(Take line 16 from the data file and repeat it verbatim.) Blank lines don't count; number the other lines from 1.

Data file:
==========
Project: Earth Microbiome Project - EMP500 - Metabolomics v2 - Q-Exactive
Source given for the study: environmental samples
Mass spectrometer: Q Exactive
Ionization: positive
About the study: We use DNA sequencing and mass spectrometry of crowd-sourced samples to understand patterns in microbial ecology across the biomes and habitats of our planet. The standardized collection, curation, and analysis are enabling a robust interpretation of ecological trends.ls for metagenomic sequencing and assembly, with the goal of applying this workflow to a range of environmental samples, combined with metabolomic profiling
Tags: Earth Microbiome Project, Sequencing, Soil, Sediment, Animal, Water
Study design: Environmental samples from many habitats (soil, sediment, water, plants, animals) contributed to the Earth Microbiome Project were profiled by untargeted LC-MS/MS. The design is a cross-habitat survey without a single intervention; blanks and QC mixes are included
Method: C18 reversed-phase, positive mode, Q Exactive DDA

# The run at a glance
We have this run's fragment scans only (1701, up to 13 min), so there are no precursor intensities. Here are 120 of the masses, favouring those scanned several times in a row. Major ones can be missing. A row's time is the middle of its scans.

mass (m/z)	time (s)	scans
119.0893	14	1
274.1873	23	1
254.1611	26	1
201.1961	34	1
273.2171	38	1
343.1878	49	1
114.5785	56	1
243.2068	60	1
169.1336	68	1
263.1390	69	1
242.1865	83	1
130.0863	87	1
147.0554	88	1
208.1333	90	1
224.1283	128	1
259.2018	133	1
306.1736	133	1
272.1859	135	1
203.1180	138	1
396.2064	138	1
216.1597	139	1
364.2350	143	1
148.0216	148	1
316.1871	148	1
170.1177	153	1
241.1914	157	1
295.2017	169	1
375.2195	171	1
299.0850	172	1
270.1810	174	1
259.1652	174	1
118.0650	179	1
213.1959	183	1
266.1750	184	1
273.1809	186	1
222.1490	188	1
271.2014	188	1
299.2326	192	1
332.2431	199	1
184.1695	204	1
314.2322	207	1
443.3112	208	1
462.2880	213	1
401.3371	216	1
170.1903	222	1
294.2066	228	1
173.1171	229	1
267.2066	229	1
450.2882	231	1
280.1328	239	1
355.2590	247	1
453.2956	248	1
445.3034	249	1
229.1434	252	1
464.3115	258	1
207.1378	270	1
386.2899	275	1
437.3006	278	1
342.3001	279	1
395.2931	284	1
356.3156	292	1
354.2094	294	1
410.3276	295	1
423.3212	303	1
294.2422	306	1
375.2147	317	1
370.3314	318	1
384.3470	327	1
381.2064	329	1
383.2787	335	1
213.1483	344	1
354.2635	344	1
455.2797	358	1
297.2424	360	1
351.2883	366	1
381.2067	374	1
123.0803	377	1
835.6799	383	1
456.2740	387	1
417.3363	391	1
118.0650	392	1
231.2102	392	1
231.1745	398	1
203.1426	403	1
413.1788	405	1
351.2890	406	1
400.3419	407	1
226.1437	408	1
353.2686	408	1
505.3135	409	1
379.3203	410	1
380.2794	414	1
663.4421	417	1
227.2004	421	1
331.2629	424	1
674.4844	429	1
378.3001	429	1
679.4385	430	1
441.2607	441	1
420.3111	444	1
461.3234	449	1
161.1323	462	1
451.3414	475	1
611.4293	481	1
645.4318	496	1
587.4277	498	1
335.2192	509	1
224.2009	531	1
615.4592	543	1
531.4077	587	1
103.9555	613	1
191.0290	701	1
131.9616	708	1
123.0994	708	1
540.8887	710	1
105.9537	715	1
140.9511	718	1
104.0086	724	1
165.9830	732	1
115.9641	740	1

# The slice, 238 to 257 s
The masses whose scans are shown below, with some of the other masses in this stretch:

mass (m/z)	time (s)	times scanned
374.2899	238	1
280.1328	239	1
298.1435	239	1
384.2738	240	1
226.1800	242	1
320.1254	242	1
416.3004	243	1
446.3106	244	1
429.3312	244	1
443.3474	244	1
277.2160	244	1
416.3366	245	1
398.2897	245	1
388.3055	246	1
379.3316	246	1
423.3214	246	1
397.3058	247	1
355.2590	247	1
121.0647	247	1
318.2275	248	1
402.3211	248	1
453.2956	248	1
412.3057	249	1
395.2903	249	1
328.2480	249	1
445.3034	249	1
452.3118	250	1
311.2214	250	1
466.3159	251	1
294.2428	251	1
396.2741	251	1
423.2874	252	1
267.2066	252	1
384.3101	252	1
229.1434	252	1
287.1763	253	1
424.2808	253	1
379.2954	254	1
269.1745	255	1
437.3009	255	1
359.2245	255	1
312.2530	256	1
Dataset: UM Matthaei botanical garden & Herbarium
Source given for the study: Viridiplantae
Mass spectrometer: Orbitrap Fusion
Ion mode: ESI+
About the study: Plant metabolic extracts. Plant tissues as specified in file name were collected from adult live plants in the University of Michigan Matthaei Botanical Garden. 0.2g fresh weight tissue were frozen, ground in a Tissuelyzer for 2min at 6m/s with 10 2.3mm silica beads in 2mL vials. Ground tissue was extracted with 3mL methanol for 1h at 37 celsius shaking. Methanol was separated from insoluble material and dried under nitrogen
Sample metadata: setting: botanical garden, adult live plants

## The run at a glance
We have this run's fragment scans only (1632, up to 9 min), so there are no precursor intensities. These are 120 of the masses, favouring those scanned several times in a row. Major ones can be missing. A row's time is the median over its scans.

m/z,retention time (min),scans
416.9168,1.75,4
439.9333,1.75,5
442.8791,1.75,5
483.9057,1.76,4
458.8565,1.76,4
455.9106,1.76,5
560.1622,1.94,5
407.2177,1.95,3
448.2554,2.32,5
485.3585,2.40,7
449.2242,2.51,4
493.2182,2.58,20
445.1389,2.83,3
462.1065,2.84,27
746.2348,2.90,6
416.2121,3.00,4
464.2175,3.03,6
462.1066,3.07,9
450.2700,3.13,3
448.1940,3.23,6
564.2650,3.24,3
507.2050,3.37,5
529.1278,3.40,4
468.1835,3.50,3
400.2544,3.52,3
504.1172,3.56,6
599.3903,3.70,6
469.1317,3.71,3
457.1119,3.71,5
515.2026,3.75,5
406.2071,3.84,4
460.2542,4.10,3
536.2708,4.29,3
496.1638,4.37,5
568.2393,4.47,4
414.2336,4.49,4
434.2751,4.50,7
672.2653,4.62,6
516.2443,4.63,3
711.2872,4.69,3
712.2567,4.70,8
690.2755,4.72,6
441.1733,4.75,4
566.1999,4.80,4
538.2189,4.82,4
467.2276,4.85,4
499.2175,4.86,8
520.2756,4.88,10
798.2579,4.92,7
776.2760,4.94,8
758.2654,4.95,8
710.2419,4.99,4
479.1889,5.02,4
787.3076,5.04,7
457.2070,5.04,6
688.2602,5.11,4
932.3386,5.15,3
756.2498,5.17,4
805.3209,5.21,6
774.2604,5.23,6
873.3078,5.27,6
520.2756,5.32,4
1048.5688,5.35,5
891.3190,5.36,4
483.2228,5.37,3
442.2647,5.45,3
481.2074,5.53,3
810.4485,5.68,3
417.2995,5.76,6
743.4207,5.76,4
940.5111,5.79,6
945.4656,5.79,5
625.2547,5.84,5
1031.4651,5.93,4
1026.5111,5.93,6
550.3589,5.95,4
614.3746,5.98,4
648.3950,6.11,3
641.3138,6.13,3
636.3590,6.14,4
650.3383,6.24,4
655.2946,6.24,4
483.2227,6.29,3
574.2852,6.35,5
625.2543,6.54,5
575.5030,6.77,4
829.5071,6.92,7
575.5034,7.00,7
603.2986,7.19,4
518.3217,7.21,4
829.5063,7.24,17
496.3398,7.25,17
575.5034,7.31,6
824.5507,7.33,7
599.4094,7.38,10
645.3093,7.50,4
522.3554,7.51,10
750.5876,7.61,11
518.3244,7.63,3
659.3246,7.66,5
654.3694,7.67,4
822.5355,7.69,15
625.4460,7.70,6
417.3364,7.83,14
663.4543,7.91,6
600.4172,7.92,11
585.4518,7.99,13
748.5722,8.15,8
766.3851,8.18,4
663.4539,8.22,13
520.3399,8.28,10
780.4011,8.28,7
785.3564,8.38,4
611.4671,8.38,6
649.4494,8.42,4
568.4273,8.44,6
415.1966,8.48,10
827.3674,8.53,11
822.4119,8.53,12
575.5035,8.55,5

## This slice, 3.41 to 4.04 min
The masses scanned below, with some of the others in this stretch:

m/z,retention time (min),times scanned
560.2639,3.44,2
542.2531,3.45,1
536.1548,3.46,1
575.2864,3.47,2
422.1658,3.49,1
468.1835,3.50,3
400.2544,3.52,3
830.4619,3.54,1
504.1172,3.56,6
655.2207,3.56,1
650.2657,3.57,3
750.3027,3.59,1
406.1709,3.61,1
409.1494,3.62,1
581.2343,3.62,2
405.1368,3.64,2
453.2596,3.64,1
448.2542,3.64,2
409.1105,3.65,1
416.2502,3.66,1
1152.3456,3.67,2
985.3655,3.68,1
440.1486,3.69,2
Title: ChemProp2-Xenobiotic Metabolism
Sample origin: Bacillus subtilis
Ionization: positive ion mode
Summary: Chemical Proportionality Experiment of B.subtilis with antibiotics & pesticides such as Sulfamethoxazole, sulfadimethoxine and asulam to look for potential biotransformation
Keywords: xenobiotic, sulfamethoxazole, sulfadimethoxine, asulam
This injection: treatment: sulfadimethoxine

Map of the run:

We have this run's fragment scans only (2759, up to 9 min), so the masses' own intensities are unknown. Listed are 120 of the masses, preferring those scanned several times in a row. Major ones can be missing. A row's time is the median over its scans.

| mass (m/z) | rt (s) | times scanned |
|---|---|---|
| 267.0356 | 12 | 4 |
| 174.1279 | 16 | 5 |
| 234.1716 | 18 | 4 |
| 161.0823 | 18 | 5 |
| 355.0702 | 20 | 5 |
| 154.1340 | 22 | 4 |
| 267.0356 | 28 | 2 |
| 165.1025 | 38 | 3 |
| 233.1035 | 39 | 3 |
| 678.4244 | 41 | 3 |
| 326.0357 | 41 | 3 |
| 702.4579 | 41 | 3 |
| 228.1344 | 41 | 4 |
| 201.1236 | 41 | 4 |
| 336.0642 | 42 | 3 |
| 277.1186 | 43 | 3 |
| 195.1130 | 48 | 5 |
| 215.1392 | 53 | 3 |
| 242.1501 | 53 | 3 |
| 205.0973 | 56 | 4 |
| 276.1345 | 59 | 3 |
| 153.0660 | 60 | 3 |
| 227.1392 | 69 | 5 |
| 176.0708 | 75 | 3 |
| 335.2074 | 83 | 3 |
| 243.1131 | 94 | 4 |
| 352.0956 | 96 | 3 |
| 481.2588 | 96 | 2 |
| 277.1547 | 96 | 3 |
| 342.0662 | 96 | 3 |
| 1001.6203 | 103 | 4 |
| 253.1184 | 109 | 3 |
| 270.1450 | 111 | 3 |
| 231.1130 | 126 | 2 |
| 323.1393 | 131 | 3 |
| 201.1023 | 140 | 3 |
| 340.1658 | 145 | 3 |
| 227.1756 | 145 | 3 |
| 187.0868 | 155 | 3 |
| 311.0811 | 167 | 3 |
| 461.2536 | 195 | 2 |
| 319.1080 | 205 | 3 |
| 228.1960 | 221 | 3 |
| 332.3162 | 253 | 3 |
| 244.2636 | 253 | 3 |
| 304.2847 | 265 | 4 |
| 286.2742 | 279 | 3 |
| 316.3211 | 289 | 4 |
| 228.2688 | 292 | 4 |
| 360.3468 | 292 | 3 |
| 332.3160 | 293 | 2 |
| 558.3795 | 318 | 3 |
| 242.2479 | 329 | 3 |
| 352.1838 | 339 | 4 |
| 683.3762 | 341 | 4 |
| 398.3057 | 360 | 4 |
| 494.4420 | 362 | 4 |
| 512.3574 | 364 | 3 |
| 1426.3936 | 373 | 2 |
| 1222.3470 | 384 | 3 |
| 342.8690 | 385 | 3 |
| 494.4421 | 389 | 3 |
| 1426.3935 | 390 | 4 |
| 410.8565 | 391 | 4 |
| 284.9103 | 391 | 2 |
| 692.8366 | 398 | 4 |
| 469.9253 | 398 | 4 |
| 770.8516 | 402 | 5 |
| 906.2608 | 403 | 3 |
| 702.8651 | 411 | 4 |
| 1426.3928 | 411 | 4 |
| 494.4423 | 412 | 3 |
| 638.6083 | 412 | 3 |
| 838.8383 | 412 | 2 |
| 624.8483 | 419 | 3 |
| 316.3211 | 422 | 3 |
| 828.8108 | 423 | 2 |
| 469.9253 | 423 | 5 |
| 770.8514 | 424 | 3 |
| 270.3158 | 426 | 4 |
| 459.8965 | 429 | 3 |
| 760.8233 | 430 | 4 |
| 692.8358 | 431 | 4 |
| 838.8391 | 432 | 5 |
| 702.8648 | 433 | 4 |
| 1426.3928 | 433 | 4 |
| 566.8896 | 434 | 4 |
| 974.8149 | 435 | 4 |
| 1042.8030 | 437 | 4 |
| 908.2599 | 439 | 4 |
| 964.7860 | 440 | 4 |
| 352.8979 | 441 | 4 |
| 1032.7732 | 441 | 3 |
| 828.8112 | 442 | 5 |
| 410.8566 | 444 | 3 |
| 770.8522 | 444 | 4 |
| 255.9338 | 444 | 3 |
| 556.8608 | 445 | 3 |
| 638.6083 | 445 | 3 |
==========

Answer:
273.2171	38	1